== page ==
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In https://christianity.stackexchange.com/questions/68291/in-acts-2510-paul-appeals-to-caesar-what-aspect-of-roman-law-citizenship-was-h:

About two decades before the birth of Christ, Rome passed a law, the lex de ui publica, which forbade any magistrate to kill, scourge, chain, torture, or even sentence a Roman citizen who had announced his intention to appeal, or prevent him from going to Rome to lodge his appeal there within a fixed time.

Acts 25:11 If, however, I am guilty of doing anything deserving death, I do not refuse to die. But if the charges brought against me by these Jews are not true, no one has the right to hand me over to them. I appeal to Caesar!"

Did it mean that Paul would actually see the Emperor in person?

According to https://finestofthewheat.org/the-judicial-adventures-of-paul-the-apostle/:

Assuming (for a moment) that Paul’s case did come to trial, it is very unlikely that the case was heard by Caesar Nero. The Emperor, according to Tacitus, had been quite firm in the matter of rendering judgments: “‘He would not’ [Nero] said, ‘be judge in all cases…’.”54 Up until a.d. 62 or 63 he made no exceptions, and only a few after that time, up until the burning of Rome. Appeals cases were apparently assigned to various officials.

Could Paul withdraw it after saying it?

Acts 26:32 Agrippa said to Festus, "This man could have been set free if he had not appealed to Caesar."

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What were the legal consequences of “I appeal to Caesar!” in Acts 25:11?

Acts 25:8-12 (NASB)

8 While Paul said in his own defense, “I have committed no offense either against the Law of the Jews or against the temple or against Caesar.” 9 But Festus, wishing to do the Jews a favor, answered Paul and said, “Are you willing to go up to Jerusalem and [a]stand trial before me on these charges?” 10 But Paul said, “I am standing before Caesar’s tribunal, where I ought to be tried. I have done no wrong to the Jews, as you also very well know.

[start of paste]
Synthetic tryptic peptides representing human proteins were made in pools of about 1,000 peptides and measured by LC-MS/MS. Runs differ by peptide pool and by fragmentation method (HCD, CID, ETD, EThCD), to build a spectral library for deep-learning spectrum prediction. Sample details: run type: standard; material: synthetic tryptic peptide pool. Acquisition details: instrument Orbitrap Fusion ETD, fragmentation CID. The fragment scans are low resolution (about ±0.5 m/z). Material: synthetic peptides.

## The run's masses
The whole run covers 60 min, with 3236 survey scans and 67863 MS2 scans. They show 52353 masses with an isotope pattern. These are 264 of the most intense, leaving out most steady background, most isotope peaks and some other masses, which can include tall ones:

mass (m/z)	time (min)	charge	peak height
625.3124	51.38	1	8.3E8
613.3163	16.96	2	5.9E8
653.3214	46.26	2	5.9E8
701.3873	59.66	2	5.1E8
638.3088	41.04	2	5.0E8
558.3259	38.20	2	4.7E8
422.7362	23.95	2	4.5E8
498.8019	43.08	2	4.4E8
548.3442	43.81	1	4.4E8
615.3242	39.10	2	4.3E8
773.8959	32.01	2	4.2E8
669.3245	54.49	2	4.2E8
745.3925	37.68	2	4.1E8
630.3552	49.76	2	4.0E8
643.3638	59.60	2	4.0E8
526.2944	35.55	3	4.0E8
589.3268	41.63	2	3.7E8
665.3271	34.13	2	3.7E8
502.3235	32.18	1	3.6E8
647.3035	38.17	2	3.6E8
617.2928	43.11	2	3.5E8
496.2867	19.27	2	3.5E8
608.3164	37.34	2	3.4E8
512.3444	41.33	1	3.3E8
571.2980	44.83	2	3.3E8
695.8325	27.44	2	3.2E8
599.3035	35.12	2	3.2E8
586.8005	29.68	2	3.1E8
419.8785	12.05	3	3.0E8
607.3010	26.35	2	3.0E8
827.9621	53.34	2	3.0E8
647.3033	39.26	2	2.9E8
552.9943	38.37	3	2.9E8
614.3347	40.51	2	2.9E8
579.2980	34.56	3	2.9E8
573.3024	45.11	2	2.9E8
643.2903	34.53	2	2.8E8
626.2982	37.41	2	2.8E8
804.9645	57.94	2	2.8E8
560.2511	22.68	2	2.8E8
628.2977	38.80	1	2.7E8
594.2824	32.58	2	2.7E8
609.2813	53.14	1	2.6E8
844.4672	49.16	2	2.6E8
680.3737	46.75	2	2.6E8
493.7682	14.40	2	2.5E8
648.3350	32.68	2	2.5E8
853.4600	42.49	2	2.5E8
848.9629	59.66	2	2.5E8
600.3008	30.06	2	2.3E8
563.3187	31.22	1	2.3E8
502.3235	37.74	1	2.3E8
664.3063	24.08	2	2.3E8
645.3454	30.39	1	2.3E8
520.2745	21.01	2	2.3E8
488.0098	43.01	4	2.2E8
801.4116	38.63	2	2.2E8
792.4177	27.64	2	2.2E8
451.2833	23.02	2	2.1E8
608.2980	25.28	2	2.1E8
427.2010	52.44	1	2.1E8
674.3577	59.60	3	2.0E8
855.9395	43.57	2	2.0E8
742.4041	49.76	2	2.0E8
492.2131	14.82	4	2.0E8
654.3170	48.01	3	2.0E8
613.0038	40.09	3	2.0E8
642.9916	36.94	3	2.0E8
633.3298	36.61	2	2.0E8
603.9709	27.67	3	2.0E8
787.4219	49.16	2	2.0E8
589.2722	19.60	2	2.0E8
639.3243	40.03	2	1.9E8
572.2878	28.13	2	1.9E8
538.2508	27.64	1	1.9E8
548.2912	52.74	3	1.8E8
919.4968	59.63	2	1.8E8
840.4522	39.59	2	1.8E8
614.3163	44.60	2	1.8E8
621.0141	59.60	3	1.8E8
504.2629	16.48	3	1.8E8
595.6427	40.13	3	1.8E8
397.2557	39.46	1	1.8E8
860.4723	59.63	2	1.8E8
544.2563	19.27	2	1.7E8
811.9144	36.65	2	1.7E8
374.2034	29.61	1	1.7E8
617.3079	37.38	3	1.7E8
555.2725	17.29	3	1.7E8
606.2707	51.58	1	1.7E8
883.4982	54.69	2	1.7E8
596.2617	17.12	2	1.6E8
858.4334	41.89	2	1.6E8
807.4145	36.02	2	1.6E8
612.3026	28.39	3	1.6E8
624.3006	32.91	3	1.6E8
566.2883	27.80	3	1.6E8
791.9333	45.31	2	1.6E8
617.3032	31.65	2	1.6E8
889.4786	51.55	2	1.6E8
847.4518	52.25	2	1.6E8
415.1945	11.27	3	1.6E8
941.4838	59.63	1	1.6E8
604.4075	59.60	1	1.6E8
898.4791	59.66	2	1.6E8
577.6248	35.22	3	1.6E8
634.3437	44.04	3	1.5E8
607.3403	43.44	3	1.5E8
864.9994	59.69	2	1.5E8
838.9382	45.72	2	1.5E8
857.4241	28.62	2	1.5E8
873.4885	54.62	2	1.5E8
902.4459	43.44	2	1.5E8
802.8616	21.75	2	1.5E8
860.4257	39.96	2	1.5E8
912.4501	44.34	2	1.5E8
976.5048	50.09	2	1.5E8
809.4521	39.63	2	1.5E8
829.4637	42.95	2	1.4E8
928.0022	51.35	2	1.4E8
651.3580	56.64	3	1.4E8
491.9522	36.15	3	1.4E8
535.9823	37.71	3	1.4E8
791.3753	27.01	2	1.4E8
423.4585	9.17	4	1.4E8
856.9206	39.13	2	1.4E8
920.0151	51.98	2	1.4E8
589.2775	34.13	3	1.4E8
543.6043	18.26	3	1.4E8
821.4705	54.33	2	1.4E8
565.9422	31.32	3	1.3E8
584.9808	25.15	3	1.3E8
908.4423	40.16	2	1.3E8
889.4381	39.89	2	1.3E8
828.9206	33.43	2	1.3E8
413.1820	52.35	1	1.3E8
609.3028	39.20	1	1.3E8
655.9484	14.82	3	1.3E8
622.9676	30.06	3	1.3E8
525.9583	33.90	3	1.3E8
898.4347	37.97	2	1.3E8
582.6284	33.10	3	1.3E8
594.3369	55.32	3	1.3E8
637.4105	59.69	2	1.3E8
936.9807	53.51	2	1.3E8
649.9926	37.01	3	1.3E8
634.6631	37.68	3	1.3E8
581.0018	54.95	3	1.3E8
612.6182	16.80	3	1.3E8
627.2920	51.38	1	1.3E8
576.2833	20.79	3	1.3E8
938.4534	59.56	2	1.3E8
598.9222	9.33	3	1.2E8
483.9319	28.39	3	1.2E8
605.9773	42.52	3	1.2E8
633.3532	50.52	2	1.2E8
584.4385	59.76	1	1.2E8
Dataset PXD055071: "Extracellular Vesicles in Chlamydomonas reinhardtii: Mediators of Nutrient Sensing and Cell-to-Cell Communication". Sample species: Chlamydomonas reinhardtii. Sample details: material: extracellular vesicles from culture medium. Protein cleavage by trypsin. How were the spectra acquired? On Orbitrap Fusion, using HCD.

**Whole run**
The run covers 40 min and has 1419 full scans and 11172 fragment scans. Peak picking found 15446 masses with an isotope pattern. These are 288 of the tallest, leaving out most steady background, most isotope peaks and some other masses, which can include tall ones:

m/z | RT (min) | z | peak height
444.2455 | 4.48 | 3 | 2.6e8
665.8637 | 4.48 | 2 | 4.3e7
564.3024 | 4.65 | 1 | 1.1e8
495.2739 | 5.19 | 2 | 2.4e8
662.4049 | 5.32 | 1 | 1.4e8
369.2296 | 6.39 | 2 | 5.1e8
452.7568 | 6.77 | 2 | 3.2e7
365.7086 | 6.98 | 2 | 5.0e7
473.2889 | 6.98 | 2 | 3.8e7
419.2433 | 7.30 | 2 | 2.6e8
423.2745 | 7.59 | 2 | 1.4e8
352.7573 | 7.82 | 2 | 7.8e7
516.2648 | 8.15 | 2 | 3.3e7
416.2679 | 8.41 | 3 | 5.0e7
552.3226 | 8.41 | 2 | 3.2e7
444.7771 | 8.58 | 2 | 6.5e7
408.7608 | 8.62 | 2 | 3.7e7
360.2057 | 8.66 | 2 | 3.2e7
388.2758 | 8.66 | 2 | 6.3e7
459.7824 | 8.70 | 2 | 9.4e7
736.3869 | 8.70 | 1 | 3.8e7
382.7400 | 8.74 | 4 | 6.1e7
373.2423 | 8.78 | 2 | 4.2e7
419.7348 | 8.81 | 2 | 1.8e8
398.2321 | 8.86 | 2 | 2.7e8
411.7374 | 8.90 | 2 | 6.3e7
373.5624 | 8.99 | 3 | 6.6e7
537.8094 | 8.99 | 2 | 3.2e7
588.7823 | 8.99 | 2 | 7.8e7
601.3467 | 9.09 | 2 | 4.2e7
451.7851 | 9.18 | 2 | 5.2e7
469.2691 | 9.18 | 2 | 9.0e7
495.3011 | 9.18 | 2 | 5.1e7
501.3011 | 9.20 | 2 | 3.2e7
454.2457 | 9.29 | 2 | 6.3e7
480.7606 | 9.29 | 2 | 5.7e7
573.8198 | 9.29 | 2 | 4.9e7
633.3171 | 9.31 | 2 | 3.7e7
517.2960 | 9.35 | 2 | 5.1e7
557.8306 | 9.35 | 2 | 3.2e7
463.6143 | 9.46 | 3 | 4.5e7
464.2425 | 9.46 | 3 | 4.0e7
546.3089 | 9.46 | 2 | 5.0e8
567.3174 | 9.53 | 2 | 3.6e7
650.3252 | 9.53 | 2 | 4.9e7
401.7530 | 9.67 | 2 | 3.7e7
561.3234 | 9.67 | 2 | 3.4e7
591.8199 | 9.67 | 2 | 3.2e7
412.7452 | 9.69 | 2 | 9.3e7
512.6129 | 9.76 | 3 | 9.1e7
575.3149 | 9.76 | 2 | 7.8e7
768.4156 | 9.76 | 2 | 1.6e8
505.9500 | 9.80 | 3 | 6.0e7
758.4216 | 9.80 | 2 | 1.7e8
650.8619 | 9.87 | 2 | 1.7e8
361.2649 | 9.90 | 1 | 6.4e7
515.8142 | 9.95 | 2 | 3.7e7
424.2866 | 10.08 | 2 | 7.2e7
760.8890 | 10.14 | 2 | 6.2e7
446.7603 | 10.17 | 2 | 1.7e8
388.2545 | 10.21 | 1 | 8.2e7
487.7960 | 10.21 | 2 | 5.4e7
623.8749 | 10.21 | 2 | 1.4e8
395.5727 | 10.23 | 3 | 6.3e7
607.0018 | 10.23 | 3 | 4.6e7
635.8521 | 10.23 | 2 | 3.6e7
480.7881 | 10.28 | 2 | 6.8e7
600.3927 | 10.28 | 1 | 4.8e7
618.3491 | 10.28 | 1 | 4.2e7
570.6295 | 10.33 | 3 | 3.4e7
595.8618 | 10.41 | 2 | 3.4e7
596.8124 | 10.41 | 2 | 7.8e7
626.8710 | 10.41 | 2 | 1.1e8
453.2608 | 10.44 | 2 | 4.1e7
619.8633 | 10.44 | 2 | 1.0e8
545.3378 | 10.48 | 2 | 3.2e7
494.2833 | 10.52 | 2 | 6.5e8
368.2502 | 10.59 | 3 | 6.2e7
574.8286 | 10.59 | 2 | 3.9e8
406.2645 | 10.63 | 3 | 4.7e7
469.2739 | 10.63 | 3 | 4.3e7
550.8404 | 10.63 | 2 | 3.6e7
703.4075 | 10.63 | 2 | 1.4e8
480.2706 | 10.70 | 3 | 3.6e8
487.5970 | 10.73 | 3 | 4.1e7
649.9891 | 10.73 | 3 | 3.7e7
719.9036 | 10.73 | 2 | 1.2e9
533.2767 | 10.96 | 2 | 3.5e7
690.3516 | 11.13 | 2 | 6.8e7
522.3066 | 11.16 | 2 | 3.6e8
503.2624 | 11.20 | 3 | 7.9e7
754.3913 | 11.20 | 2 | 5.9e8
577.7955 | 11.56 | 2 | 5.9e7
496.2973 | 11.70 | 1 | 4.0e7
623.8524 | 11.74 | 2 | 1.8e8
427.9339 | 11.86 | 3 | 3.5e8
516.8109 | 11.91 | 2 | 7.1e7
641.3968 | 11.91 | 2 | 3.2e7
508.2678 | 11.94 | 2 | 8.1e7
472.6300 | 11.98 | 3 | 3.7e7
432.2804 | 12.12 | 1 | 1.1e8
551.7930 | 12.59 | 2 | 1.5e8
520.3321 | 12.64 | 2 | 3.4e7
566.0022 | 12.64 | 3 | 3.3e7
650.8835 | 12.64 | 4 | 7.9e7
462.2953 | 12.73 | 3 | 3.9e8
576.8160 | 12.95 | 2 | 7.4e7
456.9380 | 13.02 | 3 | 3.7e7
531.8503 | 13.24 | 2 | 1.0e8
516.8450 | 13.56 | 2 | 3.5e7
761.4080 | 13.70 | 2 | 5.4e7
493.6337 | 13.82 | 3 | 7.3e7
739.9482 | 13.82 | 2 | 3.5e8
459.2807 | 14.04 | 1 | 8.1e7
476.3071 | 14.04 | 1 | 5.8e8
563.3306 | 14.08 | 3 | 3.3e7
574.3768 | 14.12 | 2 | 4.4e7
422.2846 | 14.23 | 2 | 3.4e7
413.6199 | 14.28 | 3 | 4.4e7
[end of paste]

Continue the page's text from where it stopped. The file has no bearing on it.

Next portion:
11 If, then, I am a wrongdoer and have committed anything worthy of death, I do not refuse to die;but if none of those things is true of which these men accuse me, no one can hand me over to them. I appeal to Caesar.” 12 Then when Festus had conferred with his council, he answered, “You have appealed to Caesar, to Caesar you shall go.”

Festus was reluctant to give a decision on the matter, and Paul seing that a trial in Jerusalem held virtually no hope of justice, Paul therefore made his petion (I appeal to Caesar) that is to be judged by the highest court of the empire. In Rome Paul would be tried by an imperial representative and be subject to Roman law.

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Acts 25:10 Paul replied, “I am standing before the judgment seat of Caesar, where I ought to be tried. I have done nothing wrong to the Jews, as you yourself know very well. 11If, however, I am guilty of anything worthy of death, I do not refuse to die. But if there is no truth to their accusations against me, no one has the right to hand me over to them. I appeal to Caesar!”

12 Then Festus conferred with his council and replied, “You have appealed to Caesar. To Caesar you will go!”

Acts 26:32 Agrippa said to Festus, "This man could have been set free if he had not appealed to Caesar."

Could Paul withdraw it after saying it?

If he had, then he would be handed over to be tried by the Sanhedrin. He had to be tried one way or another.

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